Contributing columnist Anthony Cherolis is bicycling across North America and will be sending us occasional updates on what he’s seeing in other states and cities in terms of better transportation infrastructure and policy. You can follow his journey on Instagram.
Seeing another fatal crash on Hartford’s dangerous New Britain Avenue reminded me that our history of designing Connecticut cities for the throughput of suburban car traffic degrades public safety and neighborhood quality of life. At the same time, that car-centric approach increases urban air pollution and greenhouse gas emissions, not to mention stressful noise pollution. As I wander cross country on my bicycle, I’m finding other cities have made major investments in cross-city, safe multiuse trails and bicycle routes. Most of these cities would not yet call themselves panaceas for biking or wallking, but the cross-city routes do get well used.
Indianapolis is in the process this Summer of renovating and widening the cross city Monon Trail due to popularity and adjacent infill development. Starting from the booming Broad Ripple neighborhood, I biked on the Monon Trail 22 miles to a second ring suburb. The trail goes right through many neighborhoods, industrial areas, past the state fairgrounds, and Downtown Indy. It is a well-used transportation connection that doubles as a convenient recreation and fitness amenity.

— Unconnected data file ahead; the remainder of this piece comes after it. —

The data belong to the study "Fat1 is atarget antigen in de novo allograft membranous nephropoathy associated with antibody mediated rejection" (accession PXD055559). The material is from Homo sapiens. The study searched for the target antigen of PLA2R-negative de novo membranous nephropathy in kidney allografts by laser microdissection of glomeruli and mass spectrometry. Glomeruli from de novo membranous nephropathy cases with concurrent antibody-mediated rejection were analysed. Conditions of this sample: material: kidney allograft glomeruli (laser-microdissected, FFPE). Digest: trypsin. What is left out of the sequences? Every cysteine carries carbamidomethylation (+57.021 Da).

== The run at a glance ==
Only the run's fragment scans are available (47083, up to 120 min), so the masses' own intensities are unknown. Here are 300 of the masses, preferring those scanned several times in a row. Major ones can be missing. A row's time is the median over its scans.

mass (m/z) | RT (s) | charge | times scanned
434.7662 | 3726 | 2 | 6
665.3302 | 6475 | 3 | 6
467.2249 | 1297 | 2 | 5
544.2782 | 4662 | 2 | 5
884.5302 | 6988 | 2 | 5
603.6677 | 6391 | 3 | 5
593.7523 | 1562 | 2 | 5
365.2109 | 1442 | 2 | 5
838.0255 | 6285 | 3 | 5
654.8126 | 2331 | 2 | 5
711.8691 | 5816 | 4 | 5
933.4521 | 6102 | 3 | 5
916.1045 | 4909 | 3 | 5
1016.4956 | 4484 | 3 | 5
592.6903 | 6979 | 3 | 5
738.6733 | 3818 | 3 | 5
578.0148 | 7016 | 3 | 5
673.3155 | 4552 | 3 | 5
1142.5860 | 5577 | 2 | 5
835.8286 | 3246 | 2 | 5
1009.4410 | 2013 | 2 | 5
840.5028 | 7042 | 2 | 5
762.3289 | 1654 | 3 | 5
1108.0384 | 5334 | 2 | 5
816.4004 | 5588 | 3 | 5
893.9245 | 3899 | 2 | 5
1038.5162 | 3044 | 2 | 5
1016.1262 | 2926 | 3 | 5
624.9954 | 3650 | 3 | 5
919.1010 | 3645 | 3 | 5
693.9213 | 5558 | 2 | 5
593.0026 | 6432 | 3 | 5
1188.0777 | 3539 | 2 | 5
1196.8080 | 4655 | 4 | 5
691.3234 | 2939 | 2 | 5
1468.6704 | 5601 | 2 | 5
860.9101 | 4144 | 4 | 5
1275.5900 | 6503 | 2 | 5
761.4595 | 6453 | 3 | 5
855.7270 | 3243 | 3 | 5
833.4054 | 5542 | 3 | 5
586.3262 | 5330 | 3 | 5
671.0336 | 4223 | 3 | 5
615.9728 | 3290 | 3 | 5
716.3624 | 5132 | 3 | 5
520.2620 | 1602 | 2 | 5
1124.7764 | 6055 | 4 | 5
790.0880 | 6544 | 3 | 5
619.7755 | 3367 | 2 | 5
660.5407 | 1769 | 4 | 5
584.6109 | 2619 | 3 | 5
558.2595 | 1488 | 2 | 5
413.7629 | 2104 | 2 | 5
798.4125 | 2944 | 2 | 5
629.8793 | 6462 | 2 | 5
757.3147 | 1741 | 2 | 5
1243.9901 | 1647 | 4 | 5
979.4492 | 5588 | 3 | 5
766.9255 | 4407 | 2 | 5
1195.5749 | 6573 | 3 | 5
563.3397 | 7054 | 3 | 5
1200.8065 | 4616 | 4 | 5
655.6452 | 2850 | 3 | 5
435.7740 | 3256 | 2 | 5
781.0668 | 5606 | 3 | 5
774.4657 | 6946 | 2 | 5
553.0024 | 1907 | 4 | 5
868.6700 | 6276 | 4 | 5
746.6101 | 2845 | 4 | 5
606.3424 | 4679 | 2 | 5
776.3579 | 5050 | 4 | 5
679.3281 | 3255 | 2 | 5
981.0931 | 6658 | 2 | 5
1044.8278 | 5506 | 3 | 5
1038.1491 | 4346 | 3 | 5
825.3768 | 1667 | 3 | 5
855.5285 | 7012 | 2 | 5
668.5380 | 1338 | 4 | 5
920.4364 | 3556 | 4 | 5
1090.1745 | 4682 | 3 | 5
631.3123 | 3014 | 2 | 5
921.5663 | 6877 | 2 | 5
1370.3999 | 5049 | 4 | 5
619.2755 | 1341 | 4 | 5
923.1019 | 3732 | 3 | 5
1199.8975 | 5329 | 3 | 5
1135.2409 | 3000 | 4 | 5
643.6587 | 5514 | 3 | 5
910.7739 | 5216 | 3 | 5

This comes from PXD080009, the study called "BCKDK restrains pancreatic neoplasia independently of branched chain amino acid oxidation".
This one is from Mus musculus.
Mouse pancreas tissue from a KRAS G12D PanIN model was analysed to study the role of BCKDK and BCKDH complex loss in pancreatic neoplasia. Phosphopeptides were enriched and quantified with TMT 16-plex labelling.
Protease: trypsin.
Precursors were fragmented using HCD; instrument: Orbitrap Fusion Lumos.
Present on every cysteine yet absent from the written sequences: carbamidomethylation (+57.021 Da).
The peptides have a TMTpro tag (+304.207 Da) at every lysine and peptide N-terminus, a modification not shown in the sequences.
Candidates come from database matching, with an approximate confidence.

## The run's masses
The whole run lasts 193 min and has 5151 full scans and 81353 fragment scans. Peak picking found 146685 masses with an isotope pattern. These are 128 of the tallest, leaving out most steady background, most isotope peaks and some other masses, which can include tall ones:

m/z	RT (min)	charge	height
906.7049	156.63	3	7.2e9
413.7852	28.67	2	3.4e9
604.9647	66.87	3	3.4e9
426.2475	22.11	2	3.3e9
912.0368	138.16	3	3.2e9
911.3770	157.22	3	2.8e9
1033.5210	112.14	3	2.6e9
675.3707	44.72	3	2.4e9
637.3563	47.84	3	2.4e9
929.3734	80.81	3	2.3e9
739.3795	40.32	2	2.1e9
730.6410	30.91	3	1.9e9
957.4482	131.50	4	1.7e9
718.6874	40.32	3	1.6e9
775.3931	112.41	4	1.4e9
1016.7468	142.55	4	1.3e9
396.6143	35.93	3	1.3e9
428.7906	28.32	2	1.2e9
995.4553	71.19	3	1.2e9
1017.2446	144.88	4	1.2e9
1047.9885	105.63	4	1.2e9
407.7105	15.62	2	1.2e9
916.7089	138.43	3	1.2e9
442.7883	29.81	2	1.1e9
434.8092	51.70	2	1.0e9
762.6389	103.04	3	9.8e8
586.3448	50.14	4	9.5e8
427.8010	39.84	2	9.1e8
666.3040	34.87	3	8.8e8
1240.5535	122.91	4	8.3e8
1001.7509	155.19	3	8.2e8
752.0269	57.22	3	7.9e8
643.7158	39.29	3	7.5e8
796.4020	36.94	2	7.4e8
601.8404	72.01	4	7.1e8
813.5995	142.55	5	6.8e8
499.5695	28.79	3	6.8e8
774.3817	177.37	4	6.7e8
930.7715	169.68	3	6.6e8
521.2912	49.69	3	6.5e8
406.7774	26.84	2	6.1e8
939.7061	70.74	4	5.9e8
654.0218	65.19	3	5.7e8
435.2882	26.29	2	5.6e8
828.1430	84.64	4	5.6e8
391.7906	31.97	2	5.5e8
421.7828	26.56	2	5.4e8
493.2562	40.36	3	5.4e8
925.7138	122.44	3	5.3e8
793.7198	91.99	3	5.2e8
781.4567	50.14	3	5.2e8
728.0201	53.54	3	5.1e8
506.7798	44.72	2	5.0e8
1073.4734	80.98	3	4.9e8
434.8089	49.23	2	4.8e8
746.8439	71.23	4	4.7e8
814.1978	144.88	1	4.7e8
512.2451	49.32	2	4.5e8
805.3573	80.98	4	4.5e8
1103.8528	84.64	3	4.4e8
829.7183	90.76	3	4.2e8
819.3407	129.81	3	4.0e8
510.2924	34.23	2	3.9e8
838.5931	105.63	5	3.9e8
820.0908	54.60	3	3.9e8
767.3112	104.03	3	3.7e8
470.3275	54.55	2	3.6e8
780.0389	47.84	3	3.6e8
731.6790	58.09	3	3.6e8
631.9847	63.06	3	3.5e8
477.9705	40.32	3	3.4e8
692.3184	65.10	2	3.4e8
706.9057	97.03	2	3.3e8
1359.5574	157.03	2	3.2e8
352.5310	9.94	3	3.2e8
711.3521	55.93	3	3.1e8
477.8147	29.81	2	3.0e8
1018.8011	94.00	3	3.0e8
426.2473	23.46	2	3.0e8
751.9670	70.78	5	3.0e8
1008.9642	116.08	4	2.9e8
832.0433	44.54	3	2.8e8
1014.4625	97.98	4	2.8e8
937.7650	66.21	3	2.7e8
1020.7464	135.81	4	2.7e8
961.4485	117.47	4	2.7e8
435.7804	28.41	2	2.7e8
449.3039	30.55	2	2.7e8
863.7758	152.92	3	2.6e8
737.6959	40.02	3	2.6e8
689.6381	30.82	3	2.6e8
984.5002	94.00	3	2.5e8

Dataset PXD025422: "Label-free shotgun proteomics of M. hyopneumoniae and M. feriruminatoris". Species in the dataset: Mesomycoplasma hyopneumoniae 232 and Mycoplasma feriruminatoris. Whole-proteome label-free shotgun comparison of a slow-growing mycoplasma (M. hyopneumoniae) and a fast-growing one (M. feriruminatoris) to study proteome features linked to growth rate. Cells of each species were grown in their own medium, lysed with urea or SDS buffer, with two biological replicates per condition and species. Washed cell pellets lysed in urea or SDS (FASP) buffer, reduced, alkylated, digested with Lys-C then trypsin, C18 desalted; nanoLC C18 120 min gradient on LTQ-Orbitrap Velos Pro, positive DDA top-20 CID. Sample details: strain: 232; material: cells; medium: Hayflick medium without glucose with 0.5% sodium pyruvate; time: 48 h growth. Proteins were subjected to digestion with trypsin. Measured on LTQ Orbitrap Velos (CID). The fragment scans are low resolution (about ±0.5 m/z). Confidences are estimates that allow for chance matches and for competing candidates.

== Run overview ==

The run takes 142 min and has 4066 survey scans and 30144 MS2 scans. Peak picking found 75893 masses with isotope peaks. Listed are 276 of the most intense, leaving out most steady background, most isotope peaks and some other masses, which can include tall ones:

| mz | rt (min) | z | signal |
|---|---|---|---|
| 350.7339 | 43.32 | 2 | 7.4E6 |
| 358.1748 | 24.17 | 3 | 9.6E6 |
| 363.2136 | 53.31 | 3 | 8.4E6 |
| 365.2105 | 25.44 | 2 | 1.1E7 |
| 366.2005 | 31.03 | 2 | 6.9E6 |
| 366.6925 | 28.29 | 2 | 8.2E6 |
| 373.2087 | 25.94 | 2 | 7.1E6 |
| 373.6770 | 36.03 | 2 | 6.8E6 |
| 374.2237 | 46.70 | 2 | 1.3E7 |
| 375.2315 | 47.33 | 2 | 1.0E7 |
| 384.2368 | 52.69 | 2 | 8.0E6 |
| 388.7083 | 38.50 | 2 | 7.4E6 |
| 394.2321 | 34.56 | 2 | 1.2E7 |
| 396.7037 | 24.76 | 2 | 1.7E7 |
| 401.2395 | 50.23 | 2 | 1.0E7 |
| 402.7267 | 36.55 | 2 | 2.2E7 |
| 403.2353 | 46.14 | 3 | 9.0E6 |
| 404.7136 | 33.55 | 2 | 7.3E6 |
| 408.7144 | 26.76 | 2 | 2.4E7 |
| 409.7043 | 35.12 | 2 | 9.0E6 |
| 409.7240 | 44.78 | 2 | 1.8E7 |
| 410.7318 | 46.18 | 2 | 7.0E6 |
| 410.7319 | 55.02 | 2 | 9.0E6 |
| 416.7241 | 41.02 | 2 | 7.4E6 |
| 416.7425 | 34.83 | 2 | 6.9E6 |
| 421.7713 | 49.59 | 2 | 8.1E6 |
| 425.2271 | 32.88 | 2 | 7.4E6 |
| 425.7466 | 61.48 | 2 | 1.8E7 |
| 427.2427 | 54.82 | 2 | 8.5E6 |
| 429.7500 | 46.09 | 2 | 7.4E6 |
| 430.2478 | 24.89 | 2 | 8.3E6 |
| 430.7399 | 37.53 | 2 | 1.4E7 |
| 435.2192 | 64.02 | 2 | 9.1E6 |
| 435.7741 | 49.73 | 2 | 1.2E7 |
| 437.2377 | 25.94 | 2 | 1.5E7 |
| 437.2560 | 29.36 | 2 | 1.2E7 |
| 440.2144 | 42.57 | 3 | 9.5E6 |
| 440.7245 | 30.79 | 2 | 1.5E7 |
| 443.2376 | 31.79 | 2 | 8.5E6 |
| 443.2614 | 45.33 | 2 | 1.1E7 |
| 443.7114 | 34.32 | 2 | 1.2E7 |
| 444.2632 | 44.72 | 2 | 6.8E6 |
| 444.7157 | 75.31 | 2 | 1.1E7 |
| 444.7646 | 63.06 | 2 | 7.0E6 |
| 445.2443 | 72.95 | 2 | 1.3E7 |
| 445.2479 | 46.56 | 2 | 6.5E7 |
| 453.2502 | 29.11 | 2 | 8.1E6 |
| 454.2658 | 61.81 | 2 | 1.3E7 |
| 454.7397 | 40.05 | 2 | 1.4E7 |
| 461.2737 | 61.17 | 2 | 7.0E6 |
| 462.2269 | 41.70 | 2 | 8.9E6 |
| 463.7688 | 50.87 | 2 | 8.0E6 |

The multiuse trails and bike routes in Hartford and the wider region seem almost intentionally disconnected, orphaned, and patchwork. One can’t ride across the city in any direction on a safe bike route without getting stranded by a dangerous gap or car-centric terrifying intersections.
Cities and regions that have a much higher share of residents biking and walking have constructed cross-city bike route networks, including connections to nearby towns and job centers. Why isn’t that the case in the Hartford region and many other US cities?
To find impressive bicycle commute levels and world class bicycle route networks, one has to look to outside the US. For example, 13% of all trips are made by bicycle in Berlin, Germany. Berlin is targeting 23% of trips by bicycle by 2030 and has committed to a significant expansion of their existing bicycle network.